The Columbus Council voted to formally explore $50 million in bonds for Golden Park upgrades, with the former MiLB ballpark eyed as potentially attracting more investment to the Georgia city.
We first reported on the plan to renovate Golden Park for a Diamond Baseball Holdings club back in May. Since that report, the city explored a $50-million bond offering, and the vote today by the Columbus Council moves the process forward to a more formal level of discussions. That doesn’t mean the bonds will actually be issued; it just moves the process along. The expectation is that by investing in an upgraded Minor League Baseball ballpark, additional investment–pegged by some city officials as up to $350 million–would be attracted to the South Commons area around Golden Park in the form of an onsite hotel, retail and residential.
With Golden Park upgrades designed to meet MiLB new facility specs, the old ballpark could host a new team by the 2025 season–which means the council will likely revisit the topic as soon as January.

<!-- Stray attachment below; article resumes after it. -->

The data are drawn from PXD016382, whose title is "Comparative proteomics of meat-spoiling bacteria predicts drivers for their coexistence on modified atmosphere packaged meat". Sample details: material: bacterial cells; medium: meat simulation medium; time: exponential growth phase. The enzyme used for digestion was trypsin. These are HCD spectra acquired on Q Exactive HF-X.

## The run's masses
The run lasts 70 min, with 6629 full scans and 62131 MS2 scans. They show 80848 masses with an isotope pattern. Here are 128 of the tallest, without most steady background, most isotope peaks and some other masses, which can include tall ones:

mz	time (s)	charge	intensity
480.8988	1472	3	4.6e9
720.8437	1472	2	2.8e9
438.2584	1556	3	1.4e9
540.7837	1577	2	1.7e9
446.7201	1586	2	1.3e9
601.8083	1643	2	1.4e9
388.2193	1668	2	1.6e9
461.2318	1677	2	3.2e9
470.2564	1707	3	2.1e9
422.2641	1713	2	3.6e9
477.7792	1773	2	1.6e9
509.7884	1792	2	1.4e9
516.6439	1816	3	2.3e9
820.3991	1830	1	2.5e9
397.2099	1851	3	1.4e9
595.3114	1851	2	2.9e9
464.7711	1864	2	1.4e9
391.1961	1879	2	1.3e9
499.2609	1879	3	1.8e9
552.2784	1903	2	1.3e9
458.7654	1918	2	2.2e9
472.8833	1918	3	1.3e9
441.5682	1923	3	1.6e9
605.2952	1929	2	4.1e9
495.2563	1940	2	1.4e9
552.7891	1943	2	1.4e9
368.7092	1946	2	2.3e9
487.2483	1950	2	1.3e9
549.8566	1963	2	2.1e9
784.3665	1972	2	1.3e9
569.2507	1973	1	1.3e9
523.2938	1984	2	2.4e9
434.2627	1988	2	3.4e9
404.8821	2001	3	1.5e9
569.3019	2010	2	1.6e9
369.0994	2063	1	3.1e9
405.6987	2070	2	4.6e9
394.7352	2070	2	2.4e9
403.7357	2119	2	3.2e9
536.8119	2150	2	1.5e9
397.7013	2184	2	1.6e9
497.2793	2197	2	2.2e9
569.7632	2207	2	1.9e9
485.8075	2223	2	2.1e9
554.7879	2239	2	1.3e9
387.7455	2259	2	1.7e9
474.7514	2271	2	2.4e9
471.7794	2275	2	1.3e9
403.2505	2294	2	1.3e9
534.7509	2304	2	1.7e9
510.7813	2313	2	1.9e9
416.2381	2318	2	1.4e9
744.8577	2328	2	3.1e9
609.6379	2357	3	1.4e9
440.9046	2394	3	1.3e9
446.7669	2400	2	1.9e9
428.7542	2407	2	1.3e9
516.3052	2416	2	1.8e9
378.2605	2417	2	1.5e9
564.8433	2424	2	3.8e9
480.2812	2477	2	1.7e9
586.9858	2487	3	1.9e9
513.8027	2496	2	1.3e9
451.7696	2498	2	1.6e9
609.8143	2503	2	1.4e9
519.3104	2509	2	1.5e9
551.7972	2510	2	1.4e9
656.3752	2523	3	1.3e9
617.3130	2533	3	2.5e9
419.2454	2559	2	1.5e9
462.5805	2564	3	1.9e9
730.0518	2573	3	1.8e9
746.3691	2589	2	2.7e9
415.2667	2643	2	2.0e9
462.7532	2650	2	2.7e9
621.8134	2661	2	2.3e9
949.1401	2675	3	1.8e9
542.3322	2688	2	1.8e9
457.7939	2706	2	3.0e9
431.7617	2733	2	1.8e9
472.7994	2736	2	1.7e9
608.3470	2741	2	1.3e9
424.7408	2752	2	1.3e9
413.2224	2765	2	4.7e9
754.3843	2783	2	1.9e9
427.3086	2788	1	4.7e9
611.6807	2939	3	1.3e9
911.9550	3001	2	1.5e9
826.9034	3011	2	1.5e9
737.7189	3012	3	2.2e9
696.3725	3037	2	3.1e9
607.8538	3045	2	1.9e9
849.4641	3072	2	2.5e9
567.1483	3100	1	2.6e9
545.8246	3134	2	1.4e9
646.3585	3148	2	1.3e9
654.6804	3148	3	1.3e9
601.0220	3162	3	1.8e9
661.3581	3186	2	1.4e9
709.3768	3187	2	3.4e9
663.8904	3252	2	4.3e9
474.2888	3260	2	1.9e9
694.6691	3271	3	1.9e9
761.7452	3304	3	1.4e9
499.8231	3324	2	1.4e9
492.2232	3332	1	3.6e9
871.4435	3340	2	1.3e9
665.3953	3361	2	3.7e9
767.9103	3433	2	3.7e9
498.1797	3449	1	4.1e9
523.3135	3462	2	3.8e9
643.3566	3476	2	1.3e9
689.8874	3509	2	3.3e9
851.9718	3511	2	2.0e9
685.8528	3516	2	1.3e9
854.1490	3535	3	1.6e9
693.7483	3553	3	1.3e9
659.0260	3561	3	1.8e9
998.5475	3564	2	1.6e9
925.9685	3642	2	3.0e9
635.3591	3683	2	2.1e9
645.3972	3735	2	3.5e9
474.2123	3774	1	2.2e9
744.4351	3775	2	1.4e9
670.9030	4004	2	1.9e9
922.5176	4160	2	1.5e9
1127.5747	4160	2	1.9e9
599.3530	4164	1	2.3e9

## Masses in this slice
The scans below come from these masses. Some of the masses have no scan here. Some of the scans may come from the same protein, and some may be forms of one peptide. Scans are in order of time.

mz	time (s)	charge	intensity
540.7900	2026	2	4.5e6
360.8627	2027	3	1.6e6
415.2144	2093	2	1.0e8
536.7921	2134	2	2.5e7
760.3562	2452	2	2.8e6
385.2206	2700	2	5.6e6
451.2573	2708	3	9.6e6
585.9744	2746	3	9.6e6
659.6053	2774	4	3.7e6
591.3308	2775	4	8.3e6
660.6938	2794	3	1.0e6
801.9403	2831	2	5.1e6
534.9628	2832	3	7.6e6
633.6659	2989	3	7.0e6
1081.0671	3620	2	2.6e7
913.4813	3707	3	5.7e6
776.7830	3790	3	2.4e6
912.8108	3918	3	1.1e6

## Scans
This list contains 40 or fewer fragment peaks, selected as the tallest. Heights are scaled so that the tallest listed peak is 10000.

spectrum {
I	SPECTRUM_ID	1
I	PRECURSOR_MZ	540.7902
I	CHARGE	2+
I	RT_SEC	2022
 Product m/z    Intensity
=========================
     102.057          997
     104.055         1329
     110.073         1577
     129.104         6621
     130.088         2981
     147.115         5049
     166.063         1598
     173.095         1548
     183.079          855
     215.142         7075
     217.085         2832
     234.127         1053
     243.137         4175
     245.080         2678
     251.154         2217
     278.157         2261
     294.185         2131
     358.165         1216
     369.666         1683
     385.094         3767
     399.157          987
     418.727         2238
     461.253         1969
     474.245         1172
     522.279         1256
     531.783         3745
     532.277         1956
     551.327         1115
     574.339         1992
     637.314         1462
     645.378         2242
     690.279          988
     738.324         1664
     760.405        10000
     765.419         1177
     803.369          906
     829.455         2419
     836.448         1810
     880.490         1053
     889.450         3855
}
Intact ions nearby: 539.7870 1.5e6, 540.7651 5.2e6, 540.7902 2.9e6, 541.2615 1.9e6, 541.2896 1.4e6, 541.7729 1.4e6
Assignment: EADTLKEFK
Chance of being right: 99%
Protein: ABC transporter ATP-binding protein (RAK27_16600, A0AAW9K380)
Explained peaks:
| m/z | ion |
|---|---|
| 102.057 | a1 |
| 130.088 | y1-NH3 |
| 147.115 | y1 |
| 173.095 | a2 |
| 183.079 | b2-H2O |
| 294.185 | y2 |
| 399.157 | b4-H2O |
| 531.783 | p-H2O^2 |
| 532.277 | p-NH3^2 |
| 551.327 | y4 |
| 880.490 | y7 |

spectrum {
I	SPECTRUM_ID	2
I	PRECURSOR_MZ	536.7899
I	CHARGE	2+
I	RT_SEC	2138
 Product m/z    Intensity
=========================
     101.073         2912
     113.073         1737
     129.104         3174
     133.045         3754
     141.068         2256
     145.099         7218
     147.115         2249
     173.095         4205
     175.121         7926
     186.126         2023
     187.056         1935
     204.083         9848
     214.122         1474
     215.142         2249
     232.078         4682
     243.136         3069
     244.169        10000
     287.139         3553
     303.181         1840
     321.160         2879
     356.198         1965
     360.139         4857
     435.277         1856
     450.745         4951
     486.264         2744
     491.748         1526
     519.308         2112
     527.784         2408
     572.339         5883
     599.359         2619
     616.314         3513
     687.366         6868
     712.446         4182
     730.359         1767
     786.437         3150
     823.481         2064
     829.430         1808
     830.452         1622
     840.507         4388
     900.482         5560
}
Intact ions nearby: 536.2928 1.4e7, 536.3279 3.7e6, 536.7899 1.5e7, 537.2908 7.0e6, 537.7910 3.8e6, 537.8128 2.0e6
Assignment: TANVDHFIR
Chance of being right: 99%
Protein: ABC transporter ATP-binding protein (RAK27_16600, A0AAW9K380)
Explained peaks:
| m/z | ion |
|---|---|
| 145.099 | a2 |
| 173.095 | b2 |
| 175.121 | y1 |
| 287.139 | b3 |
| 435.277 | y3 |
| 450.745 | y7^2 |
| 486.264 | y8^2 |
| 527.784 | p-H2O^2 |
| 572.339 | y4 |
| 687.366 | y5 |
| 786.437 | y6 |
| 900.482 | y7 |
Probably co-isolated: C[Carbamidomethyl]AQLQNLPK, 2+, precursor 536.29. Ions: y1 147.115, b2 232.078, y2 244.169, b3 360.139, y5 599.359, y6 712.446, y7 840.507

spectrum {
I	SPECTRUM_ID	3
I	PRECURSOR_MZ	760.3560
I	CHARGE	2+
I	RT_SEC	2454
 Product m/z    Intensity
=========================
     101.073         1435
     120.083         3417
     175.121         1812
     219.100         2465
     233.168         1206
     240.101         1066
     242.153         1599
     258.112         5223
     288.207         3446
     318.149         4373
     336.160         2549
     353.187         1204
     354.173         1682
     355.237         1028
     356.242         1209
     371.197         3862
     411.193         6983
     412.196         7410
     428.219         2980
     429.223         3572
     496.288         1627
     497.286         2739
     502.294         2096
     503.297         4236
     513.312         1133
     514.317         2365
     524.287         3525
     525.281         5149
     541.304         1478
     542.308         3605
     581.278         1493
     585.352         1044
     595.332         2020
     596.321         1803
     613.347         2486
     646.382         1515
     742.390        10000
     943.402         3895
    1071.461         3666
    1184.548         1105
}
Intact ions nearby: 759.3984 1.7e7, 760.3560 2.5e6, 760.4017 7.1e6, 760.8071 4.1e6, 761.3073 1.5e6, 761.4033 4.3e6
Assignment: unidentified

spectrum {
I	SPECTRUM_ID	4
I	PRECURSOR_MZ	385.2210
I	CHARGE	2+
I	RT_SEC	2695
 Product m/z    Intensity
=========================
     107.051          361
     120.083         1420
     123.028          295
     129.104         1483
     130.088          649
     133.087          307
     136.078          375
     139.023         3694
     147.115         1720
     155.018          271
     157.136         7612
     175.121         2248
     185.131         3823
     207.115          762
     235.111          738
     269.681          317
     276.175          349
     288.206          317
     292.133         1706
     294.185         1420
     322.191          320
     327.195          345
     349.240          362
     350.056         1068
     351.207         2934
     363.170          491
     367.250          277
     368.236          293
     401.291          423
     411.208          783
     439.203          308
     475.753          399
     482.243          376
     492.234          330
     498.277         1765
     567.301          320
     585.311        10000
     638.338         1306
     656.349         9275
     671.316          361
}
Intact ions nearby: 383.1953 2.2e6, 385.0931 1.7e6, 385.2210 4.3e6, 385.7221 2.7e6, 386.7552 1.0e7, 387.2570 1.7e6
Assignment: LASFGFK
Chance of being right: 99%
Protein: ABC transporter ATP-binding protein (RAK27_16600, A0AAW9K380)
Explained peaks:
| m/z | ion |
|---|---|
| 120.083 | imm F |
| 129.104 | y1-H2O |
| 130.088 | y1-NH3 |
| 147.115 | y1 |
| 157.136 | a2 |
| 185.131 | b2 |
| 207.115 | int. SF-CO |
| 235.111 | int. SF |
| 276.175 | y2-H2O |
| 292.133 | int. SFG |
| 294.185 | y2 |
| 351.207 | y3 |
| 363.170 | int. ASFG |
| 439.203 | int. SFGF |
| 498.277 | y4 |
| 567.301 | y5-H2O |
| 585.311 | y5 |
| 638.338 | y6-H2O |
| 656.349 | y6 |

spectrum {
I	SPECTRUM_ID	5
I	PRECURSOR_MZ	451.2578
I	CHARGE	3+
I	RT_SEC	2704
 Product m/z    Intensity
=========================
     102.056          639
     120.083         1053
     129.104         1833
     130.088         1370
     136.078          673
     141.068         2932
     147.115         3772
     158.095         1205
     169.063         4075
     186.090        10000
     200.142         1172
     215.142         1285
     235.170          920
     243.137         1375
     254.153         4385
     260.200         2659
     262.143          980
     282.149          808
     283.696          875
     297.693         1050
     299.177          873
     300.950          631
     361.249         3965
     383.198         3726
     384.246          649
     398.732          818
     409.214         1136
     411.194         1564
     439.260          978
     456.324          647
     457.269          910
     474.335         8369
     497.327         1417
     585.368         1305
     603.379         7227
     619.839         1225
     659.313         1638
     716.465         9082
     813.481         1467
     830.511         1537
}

The Columbus Ledger-Enquirer is reporting that a Double-A Southern League team is envisioned as a tenant; currently the only Diamond Baseball Holdings teams in that MiLB circuit are the Birmingham Barons–a team highly unlikely to be moved–and the Mississippi Braves, whose home, Trustmark Park, opened in Pearl in 2005.
Seating 3,500, Golden Park was first home to pro baseball in 1926 and hosted several MiLB teams over the decades, including the Columbus RedStixx, South Georgia Waves and Columbus Catfish, which ended up moving to Bowling Green. In addition, the venue hosted women’s fastpitch softball competition in the 1996 Atlanta Summer Olympics. Columbus, located in west-central Georgia, has a population of 202,616.
As you might expect for a ballpark opening in 1926 (although twice renovated), Golden Park is clearly in need of some work. The ballpark is currently costing the city $83,000 a year in maintenance, and by attracting a team–and some development–to the facility would turn the ballpark finances around.
RELATED STORIES: Columbus’s Golden Park pitched for development, MiLB